Disney and Studio Ghibli: A Dubnalysis

Earlier this Summer, I wrote a piece discussing the lasting impact Studio Ghibli's had on the West thanks to their partnership with Disney. Also this past Summer, said partnership finally ended, with GKids, an independent company that took on much of the dubbing and distribution of the studio’s latter releases, announcing that they’d handle any and all licensing of Studio Ghibli material henceforth. With the end of an era upon us, I figured it was time to look back at the Disney/Studio Ghibli partnership, particularly the voice acting. Let’s discuss Disney’s dubs as a whole, what worked, what didn’t work, and whether or not they were for the better. Forewarning, minor spoilers and major opinions inbound!

Before I do this, I’m setting a single rule: I’m only covering Disney-dubbed efforts. This includes all Studio Ghibli movies from Nausicaä of the Valley of the Wind to The Secret World of Arrietty, as well as The Wind Rises because it was released under Disney’s Touchstone label. This won’t include Grave of the Fireflies, which falls under a loophole, or either Only Yesterday or Ocean Waves, as they were only localized once the deal had expired. Princess Mononoke, however, does count, as it was dubbed under Miramax when Disney still had shares in the company. And because it’ll most-likely be brought up if I don’t mention it, I’m including the North American dub of The Secret World of Arrietty. I know there’s an earlier British dub courtesy of Optimum Releasing, but Disney had a hand in the North American release.

Anyway, let’s get this party started!

One of the biggest complaints people lob at Disney’s Studio Ghibli efforts is their overuse of star power. Disney likes taking big-name actors and actresses and using them to promote their movies, and Studio Ghibli was no different. While this might be troubling, it’s more issue of how Hollywood treats its film industry. Film's an incredibly self-masturbatory experience here, with studio execs using and re-using hot stars, and animation is no different. If it makes anyone feel better, Steamboy, licensed under Sony, got the same treatment.

Admittedly, I can see why this’d be an issue: picking a hot-button star can backfire if your choice is wrong for the role, and while, with the exception of Blaire Restaneo in Tales From Earthsea, the execs at Disney never flat-out chose poorly, there were definitely casting decisions that left much to be desired. This was most-apparent in the earlier dubs, as their first three efforts, i.e. Kiki’s Delivery Service, Castle in the Sky and Princess Mononoke, were helmed by Jack Fletcher, an ADR director who screamed 90’s…for better or worse. Ignoring the additional dialogue, added music and licensing issues with Japanese pop songs (“Rouge no Dengon”, for example, was replaced with “Soaring” in Kiki’s Delivery Service), his dubs were the most-experimental and have, therefore, aged the worst.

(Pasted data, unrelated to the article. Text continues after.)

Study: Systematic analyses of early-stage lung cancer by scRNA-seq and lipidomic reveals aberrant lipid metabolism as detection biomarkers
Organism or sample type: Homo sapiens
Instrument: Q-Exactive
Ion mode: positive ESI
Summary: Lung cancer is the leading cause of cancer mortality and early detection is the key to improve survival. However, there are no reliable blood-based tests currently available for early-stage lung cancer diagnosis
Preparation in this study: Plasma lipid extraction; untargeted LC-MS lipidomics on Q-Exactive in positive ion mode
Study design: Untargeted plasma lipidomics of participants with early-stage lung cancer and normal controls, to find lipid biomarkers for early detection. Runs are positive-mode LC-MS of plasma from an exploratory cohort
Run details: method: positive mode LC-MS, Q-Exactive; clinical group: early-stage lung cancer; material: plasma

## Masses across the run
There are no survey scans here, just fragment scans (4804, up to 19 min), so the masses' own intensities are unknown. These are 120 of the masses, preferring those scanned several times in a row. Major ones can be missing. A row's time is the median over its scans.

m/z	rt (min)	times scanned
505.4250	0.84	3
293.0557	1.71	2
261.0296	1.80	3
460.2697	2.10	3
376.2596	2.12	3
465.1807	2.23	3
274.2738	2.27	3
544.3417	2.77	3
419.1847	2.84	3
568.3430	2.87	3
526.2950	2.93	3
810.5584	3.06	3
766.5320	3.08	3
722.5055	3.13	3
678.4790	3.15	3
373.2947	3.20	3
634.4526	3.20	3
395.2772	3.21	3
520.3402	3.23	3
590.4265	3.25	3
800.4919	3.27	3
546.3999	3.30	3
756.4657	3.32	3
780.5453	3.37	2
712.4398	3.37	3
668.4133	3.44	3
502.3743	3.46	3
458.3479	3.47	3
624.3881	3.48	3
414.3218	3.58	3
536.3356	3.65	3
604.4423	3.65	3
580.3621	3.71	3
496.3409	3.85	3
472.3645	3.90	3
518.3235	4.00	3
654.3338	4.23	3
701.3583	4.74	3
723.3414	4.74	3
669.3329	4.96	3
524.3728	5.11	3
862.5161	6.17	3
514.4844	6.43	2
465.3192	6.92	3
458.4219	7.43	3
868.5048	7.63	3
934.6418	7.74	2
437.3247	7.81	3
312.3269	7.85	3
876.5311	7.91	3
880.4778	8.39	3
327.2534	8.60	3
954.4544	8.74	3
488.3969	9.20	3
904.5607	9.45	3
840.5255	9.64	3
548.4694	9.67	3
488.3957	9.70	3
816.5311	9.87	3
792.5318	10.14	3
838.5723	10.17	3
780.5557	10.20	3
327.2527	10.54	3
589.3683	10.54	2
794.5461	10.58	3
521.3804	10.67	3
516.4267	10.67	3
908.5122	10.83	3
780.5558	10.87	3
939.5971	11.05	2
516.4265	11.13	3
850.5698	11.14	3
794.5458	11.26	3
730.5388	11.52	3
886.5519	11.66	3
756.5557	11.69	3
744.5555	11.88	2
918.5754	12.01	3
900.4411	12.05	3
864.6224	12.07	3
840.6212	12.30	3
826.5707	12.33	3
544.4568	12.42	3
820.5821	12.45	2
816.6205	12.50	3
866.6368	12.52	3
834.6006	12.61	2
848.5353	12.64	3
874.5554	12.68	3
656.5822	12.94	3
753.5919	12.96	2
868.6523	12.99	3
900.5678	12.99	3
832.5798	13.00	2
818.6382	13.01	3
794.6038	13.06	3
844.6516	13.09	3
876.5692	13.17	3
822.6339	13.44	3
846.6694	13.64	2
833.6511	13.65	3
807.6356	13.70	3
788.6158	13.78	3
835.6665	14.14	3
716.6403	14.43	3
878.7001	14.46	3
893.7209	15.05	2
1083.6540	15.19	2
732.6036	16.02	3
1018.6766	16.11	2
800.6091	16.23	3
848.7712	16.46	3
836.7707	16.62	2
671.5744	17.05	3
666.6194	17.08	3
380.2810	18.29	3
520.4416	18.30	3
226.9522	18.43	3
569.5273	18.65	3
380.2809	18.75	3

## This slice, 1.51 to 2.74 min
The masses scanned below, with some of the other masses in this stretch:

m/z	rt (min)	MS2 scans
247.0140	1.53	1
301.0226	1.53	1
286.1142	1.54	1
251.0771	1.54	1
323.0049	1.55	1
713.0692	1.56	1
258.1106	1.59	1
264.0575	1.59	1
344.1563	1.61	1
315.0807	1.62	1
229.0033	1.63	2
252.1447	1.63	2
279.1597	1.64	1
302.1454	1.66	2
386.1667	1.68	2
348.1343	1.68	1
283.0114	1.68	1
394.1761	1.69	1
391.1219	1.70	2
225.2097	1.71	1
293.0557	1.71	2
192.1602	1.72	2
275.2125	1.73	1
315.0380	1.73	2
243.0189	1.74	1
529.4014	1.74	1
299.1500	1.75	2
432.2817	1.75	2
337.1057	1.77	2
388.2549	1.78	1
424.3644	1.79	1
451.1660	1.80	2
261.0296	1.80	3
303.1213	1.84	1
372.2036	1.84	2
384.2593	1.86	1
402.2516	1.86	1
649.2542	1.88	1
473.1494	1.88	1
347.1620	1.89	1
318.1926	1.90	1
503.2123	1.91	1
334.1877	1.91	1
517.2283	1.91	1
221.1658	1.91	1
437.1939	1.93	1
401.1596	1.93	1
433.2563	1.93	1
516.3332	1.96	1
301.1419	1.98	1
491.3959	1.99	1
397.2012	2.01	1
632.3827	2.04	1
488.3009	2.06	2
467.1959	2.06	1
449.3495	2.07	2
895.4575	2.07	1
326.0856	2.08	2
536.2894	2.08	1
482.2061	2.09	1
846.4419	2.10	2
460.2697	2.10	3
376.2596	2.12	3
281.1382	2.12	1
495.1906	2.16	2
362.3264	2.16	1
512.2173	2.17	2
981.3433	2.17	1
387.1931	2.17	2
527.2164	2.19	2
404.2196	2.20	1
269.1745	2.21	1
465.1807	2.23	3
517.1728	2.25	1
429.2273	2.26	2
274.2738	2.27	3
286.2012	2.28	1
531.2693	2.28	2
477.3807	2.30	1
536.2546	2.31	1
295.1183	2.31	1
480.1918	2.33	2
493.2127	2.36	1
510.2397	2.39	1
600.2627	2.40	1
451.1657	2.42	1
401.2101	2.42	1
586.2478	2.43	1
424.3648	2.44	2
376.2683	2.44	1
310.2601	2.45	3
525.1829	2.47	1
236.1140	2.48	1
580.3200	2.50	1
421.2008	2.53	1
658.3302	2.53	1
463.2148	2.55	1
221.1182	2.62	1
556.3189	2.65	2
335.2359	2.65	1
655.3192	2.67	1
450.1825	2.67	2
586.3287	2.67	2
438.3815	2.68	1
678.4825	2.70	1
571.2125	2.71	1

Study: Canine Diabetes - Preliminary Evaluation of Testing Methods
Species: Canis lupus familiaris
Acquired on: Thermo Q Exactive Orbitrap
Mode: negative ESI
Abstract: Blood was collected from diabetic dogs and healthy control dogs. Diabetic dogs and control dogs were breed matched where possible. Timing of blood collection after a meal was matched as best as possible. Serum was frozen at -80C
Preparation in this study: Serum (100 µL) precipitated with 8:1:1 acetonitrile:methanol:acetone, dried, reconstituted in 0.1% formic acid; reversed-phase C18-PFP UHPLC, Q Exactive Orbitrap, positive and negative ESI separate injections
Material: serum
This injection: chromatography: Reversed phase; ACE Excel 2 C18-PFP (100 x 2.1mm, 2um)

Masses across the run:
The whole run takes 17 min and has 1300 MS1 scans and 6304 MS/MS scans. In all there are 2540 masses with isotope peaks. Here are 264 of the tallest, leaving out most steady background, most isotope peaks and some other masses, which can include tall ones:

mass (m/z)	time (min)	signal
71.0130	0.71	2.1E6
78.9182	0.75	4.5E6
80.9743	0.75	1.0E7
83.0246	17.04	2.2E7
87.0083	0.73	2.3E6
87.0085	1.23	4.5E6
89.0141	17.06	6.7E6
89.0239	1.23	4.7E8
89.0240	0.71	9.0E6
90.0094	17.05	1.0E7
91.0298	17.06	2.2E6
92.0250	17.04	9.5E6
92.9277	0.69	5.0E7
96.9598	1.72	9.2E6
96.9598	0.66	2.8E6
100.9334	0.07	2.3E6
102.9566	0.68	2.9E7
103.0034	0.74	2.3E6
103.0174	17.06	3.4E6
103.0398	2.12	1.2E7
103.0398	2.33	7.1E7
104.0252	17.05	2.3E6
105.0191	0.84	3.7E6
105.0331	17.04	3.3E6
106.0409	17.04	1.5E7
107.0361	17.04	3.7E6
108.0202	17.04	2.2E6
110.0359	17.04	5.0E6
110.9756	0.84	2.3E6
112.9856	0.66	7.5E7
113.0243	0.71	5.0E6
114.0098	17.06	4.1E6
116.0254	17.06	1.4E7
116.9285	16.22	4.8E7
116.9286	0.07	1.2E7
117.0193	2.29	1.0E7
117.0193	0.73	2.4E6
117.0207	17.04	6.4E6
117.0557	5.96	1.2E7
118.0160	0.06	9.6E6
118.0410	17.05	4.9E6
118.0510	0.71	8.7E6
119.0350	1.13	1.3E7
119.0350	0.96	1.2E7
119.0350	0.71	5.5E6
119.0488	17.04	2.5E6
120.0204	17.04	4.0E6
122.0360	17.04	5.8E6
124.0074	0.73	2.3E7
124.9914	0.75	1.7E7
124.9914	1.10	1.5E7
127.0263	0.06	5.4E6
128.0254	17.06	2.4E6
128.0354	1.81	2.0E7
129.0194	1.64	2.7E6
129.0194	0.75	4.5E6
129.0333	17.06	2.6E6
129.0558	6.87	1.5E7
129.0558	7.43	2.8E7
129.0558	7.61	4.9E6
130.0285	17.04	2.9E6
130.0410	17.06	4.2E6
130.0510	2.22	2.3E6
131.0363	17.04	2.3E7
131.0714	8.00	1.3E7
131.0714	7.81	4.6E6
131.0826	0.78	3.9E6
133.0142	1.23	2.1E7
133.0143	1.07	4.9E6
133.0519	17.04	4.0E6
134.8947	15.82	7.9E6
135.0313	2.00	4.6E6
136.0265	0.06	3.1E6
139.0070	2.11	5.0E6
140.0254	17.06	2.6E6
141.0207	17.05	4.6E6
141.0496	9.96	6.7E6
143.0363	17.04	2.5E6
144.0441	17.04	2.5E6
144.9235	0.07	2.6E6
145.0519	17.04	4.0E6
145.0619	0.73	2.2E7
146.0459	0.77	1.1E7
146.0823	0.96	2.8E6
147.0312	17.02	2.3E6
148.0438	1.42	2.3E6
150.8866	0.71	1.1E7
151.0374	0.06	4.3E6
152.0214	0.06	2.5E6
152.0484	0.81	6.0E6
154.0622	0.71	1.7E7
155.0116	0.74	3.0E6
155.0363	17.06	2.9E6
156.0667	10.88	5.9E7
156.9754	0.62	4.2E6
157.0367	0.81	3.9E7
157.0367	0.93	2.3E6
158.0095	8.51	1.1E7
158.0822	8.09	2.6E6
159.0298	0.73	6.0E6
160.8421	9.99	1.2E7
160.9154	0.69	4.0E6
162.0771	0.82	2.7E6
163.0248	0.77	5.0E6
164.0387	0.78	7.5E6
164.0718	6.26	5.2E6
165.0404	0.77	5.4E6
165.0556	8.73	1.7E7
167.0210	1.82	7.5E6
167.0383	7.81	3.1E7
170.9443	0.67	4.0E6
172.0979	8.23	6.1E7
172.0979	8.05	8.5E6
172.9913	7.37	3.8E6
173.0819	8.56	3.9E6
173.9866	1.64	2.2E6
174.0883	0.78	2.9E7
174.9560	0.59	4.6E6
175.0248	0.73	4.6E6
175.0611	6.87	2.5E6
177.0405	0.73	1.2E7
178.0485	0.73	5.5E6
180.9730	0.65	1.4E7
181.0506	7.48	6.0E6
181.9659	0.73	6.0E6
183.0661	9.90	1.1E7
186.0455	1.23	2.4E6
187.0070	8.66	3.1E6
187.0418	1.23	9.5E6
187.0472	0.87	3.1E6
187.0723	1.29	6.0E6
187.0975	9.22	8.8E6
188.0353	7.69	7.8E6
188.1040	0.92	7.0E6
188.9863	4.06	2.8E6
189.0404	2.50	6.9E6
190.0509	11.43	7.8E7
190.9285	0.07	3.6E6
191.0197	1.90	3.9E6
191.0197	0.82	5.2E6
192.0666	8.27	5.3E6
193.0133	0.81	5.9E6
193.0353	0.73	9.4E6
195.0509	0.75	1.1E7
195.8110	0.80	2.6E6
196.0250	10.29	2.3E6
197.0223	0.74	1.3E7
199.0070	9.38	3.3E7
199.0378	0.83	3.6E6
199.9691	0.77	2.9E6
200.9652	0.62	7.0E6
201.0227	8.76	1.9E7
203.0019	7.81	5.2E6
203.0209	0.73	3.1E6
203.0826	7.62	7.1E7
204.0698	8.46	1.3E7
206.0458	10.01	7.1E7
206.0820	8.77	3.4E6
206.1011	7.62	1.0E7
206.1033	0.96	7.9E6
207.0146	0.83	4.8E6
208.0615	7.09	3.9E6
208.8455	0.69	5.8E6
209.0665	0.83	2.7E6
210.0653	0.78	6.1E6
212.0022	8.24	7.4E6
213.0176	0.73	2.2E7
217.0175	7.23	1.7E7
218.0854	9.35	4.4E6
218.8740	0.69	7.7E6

Take Castle in the Sky: the two leads, Pazu and Sheeta, are clearly pre-teens. Fletcher, however, decided to use James Van Der Beek and Anna Paquin for Pazu and Sheeta respectively, no doubt to capitalize on the former’s run on Dawson’s Creek and the latter’s Oscar win in The Piano, and it shows. The two are the dub’s weakest elements, with Van Der Beek coming off as post-adolescent with a nasally voice and Paquin showing signs that she’d recently moved from Canada to New Zealand. It’s not entirely their fault, and they both seem like they enjoyed themselves during recording sessions, but, be it a combination of age and miscasting, they make their characters sound older than they should be.

That might be the only dub with that issue, but the weird casting of hot-button celebrities didn't end there. In Kiki’s Delivery Service, Tombo Kapori is voiced in the dub by Boy Meets World star Matthew Lawrence. He fits the role quite well, but it’s still a bizarre casting choice. Tombo’s nerdy persona could’ve been better-suited to other actors, so why Lawrence? The simple answer is that he was a Disney celebrity, but it’s curious nonetheless. A part of me is secretly waiting for Ben Savage to sneak up behind him whenever he speaks, seeing as the two played best friends.

Perhaps the most-interesting celebrity casting in a Fletcher dub was Billy Bob Thorton as Jigo in Princess Mononoke. A left-field call, Thorton plays his character with a calm tempo, completely contradicting Jigo’s character. It makes him feel too warm, ironic given how cold he is. I don’t mind the 180-flip, I think it’s inspired in a weird way, but it’s definitely jarring.

Fortunately, the experimental casting ended once John Lasseter took over with Spirited Away. Unfortunately, the celebrity casting didn’t. For his debut as dub overseer, Lasseter packed the cast with Disney celebs, including David Ogden Stiers as Kamaji and the late-Suzanne Pleshette as Yubaba and Zeniba. Since much of the ADR team was comprised of Pixar staff, he also fit John Ratzenberger in as a side-character. And in keeping with the general theme of hot-button celebs, Michael Chiklis and Lauren Holly were chosen to be Chihiro’s parents, with up-and-newcomer Daveigh Chase of Donnie Darko fame as Chihiro.

The most celebrity-centric a Disney dub would ever be is that of Nausicaä of the Valley of the Wind. Not a single character of note in that dub isn’t a celebrity, including Alison Lohman as the lead, and it’s incredibly jarring. Fortunately, it clicks, with some roles, like Patrick Stewart as Lord Yupa, working brilliantly. It also managed to make Even Stevens’s Shia LaBeouf, who was a rising talent at the time, likeable as Prince Asbel.